Pre-Lenten ritual of Fasching features food, drink, dance

Max and Judith Barnstead of Grand Junction burn up the dance floor at the German Fasching celebration in Palisade Sunday.



The menu of a typical German Fasching event is a meat lover’s dream.

Horst Kalin, who has lived in Crawford for 15 years but grew up in Germany, feasted on cutlers, bratwurst, roasted chicken, hog legs (eisbein) and beef rolls (rouladen) during an annual Fasching celebration.

“Rouladen is just one roll, but nobody eats just one,” Kalin said.

On Sunday afternoon outside the Palisade Brewery, 200 Peach Ave., Kalin sat at a table enjoying an American version of the German festival.

The German-American Club of Grand Junction put on the event.

Fasching, pronounced FAH-sching, is celebrated in Germany as the culmination of the pre-Lenten season. A majority of Germans are Catholic or Lutheran and observe Lent, Kalin said

The club wanted to host its Fasching celebration on a weekend instead of the middle of the week to increase participation. Fasching typically is celebrated the Tuesday before Ash Wednesday, organizers said.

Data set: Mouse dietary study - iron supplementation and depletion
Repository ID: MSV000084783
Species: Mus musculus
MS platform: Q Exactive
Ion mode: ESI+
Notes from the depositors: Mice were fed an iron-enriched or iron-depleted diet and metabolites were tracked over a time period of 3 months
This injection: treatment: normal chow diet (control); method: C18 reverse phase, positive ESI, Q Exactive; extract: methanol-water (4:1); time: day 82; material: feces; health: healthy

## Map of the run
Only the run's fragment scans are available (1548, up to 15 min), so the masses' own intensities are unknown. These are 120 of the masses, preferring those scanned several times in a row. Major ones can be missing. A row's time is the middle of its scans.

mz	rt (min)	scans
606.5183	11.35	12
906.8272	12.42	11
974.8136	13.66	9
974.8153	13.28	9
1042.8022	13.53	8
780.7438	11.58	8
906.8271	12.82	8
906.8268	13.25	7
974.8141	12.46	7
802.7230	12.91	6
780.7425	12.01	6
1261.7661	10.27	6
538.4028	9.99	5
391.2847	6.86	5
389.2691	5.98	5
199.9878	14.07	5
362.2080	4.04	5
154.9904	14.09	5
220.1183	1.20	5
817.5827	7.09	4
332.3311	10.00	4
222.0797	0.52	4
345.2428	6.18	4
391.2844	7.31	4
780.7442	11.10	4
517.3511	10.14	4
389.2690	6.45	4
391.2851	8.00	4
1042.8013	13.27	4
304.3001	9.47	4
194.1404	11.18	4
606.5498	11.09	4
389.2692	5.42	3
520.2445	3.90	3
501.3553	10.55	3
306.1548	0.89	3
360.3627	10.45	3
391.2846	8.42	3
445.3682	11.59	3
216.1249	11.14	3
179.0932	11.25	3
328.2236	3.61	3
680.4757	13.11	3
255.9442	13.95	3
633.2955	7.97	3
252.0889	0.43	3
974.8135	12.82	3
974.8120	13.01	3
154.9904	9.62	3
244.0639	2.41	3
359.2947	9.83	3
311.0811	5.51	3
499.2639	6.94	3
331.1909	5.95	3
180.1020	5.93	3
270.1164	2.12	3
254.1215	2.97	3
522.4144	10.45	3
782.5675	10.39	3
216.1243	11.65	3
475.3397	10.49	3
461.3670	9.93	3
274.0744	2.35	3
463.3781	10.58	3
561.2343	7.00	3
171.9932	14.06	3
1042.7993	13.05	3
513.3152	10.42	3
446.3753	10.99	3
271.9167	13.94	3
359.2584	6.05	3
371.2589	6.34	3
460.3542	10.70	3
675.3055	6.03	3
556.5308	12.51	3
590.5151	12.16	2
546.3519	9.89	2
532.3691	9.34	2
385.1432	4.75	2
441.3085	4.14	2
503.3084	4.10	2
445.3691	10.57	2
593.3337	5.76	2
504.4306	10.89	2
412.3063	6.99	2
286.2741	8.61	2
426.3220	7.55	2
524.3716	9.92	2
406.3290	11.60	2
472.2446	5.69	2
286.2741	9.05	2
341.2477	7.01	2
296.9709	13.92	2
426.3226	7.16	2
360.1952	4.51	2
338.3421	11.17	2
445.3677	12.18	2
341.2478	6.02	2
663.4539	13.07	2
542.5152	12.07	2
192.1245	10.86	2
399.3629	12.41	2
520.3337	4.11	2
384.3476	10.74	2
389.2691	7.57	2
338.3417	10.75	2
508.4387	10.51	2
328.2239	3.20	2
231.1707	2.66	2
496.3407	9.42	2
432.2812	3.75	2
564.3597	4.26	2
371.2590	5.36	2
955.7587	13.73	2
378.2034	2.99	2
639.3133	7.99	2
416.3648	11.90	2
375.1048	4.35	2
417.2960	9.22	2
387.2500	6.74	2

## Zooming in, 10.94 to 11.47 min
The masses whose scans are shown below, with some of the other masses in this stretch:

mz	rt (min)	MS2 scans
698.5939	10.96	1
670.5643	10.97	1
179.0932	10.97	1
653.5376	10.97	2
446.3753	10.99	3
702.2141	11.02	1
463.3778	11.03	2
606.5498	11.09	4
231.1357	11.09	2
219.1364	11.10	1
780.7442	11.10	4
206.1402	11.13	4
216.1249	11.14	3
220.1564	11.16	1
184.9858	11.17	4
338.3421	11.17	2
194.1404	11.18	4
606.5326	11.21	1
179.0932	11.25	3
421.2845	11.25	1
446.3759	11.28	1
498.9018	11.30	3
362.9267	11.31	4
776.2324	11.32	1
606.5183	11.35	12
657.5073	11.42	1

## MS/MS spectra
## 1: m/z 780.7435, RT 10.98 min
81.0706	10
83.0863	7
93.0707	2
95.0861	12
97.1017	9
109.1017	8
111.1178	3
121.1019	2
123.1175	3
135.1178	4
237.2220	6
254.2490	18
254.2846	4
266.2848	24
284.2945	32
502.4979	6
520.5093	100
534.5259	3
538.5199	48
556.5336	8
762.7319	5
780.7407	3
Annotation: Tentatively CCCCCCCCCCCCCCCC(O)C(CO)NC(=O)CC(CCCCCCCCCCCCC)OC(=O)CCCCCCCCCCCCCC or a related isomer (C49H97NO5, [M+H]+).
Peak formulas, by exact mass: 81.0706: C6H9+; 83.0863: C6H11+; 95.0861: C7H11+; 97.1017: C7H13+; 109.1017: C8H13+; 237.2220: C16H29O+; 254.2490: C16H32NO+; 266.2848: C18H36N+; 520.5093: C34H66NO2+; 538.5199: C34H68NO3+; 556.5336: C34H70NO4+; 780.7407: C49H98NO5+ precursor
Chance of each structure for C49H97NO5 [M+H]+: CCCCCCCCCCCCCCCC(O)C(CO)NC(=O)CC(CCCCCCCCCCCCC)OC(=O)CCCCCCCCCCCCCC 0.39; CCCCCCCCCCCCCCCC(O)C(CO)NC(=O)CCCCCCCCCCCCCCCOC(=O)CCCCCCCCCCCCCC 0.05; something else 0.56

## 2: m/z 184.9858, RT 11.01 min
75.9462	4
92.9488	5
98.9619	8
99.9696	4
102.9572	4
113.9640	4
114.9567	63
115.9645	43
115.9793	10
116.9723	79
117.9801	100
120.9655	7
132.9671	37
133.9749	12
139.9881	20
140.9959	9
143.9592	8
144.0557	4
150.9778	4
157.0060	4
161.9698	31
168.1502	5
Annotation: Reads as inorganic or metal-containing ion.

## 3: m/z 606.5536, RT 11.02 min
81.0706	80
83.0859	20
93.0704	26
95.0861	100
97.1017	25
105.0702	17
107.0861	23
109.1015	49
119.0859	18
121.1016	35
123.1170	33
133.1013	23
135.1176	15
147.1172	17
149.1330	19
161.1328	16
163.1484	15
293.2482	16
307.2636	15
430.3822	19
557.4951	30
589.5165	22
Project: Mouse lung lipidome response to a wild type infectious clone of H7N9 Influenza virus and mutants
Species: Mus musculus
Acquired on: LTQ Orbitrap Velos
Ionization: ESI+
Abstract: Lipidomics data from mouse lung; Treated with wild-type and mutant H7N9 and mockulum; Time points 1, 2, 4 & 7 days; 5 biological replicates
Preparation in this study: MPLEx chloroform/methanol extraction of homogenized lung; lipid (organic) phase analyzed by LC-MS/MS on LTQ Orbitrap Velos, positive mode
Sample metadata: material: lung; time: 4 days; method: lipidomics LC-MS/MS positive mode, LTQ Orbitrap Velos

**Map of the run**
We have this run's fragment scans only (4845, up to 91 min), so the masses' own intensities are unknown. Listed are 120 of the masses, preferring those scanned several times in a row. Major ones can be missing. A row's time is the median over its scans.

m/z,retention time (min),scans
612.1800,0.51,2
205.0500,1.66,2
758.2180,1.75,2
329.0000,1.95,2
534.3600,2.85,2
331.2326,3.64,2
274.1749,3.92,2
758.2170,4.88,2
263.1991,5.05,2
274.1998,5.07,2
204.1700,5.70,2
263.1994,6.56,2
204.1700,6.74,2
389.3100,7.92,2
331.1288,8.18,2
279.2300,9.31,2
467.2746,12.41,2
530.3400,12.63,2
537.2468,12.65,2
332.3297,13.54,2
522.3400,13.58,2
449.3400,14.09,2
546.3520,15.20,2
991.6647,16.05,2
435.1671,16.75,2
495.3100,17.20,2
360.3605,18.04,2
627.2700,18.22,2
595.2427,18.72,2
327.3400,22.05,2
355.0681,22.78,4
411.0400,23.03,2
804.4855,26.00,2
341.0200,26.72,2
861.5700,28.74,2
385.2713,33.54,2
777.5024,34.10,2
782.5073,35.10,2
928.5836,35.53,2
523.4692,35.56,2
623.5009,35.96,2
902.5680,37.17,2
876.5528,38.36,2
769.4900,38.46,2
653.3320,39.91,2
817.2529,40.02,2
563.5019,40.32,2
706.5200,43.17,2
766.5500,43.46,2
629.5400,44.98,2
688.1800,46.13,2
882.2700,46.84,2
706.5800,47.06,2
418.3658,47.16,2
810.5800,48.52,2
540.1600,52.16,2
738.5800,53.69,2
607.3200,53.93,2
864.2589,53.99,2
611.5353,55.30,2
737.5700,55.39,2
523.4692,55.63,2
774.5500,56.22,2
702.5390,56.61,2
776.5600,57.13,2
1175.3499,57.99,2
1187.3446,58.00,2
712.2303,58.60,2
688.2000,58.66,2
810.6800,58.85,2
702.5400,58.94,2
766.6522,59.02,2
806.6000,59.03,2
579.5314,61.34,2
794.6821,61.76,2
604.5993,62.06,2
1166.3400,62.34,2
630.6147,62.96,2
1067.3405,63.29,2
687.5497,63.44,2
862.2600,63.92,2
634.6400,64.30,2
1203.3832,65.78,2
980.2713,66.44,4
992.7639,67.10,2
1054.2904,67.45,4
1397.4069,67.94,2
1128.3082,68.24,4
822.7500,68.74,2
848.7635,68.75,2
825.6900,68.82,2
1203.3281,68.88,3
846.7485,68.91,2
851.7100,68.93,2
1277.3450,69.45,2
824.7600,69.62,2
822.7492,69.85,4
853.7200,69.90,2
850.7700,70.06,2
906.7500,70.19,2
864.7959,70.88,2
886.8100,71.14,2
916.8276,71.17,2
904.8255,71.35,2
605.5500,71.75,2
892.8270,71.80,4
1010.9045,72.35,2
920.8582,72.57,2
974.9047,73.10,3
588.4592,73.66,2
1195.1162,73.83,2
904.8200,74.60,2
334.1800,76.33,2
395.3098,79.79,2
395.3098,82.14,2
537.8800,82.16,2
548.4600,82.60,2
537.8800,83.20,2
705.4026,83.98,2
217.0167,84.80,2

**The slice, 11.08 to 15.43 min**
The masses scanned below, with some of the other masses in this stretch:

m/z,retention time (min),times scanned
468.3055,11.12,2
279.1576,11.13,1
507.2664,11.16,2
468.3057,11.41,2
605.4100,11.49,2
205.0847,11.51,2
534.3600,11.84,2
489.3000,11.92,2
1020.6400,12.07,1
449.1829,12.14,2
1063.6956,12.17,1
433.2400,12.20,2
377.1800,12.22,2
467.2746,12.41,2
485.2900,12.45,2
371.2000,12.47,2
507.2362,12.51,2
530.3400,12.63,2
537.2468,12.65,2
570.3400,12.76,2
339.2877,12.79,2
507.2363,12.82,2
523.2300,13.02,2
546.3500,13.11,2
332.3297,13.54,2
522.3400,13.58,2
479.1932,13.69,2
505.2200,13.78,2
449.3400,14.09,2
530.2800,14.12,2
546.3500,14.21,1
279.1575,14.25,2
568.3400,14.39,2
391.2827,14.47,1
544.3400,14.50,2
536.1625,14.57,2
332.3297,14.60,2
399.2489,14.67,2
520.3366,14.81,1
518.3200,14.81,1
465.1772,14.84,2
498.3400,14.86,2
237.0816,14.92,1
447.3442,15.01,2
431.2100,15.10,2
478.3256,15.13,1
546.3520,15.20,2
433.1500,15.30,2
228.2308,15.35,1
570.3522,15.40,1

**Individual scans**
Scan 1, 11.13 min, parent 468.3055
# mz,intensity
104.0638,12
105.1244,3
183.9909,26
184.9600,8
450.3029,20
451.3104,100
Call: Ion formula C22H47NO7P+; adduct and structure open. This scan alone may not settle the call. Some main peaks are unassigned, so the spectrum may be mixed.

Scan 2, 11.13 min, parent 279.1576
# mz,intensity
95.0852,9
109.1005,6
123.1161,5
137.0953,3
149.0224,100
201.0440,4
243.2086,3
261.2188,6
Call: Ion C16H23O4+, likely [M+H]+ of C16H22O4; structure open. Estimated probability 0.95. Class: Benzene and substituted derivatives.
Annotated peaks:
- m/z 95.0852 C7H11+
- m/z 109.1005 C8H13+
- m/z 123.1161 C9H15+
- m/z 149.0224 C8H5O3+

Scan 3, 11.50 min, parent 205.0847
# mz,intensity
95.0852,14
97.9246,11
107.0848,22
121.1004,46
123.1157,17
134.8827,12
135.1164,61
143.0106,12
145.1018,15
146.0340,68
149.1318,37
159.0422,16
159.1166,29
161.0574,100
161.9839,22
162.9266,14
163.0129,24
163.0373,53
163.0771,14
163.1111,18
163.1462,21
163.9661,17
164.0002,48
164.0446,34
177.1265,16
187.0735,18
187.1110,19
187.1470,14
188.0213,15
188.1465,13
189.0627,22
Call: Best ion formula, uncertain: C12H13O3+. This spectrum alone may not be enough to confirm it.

In this country, the Tuesday preceding Ash Wednesday often is called Fat Tuesday.

The purpose of Fasching is to celebrate one last day before the fasting and solemn devotion of Lent begin. Fasching is similar in purpose to America’s Mardi Gras or Brazil’s Carnival.
Lent begins Wednesday. Easter is April 12.

During Sunday’s event, party-goers danced, dressed up in costume and feasted on microbrews and meat.

Kalin ate a brat topped with sauerkraut and caramelized onions.

“Sauerkraut goes with everything,” Kalin said.

He also had sides of coleslaw and German potato salad. The salad sides were popular in Palisade but would have been tough to find in Germany.

“They don’t waste much time on salad,” Kalin said.

Potatoes and rye bread, along with pastries and strudel, are common on Fasching menus in Germany, Kalin said.

Palisade Brewery owner Christine Greenwald, who is one-quarter German, wore a smile as she grilled brats, chicken skewers and cheeseburgers.

She made sure meat and beer were on the menu Sunday.

Greenwald admitted to not knowing what Fasching was until her business began hosting the German event several years ago.

The Fasching event was a fundraiser for the German-American Club, which gives money to local nonprofits and funds college scholarships.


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